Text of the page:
Oracles of Insurrection: The Prophetic Catalyst of the Great Revolt
|Author(s):||Anthony J. Tomasino|
|Affiliation:||Bethel College, IN|
|Year: 2008||Volume: 59||Issue: 1||086-111 pp.
|Keywords:||Second Temple period, historiography, Josephus, Flavius, Jewish War, First Jewish War, prophecy, Book of Daniel, Messianism|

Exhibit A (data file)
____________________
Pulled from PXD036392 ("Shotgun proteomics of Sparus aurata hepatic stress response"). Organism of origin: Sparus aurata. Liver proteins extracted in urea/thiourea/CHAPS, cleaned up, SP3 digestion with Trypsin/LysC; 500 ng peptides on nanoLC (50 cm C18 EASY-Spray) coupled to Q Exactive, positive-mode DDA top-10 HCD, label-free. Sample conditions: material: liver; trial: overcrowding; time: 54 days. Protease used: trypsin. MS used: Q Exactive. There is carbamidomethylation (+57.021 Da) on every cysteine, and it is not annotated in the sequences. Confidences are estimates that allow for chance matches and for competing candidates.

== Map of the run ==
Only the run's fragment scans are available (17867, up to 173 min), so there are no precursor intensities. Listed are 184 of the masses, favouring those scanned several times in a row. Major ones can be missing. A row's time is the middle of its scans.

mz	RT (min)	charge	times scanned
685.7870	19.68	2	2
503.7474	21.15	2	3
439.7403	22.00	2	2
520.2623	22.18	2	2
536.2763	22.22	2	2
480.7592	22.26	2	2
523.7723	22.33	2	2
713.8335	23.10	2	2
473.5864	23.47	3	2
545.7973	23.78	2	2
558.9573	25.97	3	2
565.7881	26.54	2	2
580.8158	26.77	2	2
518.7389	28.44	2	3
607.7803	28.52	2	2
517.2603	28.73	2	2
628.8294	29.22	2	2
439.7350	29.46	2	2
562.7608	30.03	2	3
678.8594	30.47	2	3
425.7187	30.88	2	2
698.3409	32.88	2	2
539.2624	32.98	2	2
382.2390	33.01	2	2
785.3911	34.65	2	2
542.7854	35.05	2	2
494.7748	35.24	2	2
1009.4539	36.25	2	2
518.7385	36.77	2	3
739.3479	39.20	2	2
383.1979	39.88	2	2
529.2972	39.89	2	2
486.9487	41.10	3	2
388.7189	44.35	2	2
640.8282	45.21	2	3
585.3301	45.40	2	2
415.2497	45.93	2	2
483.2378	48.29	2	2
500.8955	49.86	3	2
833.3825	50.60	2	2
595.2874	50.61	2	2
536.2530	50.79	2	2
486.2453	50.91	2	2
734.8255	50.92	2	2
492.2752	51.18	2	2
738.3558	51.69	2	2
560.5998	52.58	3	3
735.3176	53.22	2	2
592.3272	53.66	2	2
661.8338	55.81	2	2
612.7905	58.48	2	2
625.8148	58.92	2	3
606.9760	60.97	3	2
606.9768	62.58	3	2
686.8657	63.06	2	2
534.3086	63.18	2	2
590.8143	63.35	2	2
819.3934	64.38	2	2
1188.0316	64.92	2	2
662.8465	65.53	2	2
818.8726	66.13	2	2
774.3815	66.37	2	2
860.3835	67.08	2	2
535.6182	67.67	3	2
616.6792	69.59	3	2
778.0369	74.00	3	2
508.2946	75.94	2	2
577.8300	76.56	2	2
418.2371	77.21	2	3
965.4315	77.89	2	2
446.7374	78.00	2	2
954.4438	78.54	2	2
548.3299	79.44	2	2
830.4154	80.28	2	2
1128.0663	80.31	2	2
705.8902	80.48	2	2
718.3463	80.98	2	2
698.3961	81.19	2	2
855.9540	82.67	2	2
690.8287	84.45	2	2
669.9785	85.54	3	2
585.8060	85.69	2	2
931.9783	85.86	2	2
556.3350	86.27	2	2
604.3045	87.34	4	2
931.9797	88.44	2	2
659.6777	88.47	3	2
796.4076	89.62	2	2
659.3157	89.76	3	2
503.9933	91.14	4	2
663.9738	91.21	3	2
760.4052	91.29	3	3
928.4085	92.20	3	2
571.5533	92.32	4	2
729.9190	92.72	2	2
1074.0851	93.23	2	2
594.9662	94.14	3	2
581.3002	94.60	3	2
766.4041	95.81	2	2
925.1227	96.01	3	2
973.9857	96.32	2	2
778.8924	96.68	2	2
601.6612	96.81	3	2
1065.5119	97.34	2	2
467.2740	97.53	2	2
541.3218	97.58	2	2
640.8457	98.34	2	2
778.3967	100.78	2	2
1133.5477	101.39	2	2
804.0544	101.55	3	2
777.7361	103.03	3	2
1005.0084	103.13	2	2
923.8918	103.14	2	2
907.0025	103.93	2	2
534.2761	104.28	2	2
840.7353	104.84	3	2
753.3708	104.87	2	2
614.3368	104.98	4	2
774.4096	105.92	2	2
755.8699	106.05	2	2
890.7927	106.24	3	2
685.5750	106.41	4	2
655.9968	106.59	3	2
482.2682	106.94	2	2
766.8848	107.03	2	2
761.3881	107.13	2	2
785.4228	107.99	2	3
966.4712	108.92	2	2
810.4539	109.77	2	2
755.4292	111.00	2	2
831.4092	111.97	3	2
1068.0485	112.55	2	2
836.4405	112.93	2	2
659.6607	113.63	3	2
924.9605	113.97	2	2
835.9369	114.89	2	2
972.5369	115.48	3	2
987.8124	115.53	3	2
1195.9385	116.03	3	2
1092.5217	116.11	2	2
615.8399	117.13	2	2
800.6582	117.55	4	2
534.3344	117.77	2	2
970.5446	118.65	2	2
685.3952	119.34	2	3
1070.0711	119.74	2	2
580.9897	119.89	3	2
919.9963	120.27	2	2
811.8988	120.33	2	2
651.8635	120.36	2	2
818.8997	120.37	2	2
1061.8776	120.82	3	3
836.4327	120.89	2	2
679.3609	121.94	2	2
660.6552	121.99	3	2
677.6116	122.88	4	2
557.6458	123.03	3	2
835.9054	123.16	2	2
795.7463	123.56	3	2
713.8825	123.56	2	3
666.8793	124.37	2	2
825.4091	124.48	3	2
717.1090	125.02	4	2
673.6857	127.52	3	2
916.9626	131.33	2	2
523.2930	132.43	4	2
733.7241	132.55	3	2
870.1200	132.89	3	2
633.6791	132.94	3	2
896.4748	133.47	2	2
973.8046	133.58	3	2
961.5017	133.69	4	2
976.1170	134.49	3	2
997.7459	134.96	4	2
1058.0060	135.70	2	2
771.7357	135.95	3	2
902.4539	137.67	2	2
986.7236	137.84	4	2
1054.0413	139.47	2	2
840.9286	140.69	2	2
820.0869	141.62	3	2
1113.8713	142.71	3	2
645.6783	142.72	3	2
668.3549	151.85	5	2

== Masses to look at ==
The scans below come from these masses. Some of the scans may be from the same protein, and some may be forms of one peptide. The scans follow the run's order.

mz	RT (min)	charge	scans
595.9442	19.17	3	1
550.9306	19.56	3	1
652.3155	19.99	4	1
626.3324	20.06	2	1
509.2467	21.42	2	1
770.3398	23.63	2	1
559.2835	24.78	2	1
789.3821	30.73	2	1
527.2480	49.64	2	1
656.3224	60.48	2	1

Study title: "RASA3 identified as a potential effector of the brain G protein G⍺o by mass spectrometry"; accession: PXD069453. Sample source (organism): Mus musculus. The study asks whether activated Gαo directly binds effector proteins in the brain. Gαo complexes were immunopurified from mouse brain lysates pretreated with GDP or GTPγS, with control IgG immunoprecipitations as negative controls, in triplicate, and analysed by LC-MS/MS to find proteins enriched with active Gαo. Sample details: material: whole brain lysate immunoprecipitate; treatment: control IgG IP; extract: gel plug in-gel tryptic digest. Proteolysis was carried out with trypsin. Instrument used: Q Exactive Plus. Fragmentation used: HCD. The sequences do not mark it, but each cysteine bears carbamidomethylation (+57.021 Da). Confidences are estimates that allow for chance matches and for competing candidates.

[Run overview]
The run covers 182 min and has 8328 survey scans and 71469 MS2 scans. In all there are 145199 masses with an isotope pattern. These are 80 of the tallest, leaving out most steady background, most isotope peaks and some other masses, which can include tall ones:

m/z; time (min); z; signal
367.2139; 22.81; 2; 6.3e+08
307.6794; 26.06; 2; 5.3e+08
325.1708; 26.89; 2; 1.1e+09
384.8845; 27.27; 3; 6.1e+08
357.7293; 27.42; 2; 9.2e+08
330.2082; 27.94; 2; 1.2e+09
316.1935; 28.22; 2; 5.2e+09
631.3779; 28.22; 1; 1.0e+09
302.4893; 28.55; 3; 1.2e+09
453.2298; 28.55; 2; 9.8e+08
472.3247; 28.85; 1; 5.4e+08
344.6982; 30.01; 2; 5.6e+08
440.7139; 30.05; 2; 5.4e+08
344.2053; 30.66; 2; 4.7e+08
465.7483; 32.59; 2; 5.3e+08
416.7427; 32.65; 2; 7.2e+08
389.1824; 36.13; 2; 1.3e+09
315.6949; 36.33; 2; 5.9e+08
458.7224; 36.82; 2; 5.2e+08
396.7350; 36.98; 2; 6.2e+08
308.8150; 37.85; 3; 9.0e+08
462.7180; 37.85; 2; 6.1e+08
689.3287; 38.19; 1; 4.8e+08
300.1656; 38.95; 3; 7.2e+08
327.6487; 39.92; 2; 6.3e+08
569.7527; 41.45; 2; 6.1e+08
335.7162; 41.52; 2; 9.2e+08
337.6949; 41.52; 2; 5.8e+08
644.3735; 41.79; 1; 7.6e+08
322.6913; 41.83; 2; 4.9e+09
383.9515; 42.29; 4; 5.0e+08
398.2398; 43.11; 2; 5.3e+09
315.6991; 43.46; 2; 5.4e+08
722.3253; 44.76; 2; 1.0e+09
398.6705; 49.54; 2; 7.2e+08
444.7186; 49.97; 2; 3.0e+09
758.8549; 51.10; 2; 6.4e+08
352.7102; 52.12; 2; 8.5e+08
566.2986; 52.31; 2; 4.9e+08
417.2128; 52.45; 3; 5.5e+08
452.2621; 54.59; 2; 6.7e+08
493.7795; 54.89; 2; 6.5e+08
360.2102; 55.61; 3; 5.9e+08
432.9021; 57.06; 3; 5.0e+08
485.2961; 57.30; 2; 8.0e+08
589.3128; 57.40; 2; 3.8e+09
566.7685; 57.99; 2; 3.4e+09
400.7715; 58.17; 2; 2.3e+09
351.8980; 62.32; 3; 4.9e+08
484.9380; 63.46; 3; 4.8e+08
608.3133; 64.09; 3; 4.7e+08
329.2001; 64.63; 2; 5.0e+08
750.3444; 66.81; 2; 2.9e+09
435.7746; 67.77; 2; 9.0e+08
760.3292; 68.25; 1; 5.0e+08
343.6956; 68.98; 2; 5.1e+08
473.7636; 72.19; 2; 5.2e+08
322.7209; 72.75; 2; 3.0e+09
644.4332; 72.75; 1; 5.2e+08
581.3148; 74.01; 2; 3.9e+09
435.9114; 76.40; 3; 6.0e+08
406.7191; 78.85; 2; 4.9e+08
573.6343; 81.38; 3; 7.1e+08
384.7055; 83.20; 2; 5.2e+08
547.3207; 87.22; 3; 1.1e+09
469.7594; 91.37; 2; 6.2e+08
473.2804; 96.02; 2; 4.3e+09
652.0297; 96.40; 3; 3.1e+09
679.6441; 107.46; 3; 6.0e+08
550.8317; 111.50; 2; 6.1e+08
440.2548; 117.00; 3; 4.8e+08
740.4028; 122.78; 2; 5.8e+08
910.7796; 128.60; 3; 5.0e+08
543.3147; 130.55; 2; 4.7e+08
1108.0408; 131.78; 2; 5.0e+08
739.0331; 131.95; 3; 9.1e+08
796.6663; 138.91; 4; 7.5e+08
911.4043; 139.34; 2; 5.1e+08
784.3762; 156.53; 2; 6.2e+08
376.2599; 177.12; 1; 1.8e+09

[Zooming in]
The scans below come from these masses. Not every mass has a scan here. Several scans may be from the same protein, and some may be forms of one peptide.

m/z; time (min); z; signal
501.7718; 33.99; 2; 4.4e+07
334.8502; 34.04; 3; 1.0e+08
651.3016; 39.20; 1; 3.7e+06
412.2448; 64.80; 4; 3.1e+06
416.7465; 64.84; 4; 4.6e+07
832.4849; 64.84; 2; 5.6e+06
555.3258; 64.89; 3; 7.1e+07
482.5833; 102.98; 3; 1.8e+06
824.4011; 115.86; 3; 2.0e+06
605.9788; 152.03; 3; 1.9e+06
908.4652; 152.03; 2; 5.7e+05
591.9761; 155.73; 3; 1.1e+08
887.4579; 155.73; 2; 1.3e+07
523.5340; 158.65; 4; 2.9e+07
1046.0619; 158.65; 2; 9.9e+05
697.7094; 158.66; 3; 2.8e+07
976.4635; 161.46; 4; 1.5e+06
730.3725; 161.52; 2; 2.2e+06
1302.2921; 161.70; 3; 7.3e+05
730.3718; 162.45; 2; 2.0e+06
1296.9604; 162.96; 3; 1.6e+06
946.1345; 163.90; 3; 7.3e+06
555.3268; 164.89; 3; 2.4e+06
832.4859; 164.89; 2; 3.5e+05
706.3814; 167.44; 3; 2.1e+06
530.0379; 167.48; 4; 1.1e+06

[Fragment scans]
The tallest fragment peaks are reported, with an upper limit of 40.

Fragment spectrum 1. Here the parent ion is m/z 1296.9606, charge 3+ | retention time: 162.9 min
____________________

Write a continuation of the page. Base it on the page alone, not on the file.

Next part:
|Abstract:||The role of prophecy in the Great Revolt of 66-74 CE has been much debated. In this study, it is argued that prophetic activity did not initiate the revolt, but contributed to its spread. An important piece of evidence in this debate is the so-called ‘ambiguous oracle’ that Josephus claims was crucial in inspiring the rebels to resistance. We consider here the rhetorical function of this oracle in Josephus’ account of the war, but conclude that there is no compelling reason to dismiss the prophecy as the historian’s own invention. We then consider how this oracle served the cause of the rebel leaders. Finally we turn to the thorny issue of the identity of the oracle. We systematically present a case that the weight of evidence favours identification of the oracle with Daniel 9:24-27: the ‘seventy weeks’ prophecy that was a source of much chronomessianic speculation.|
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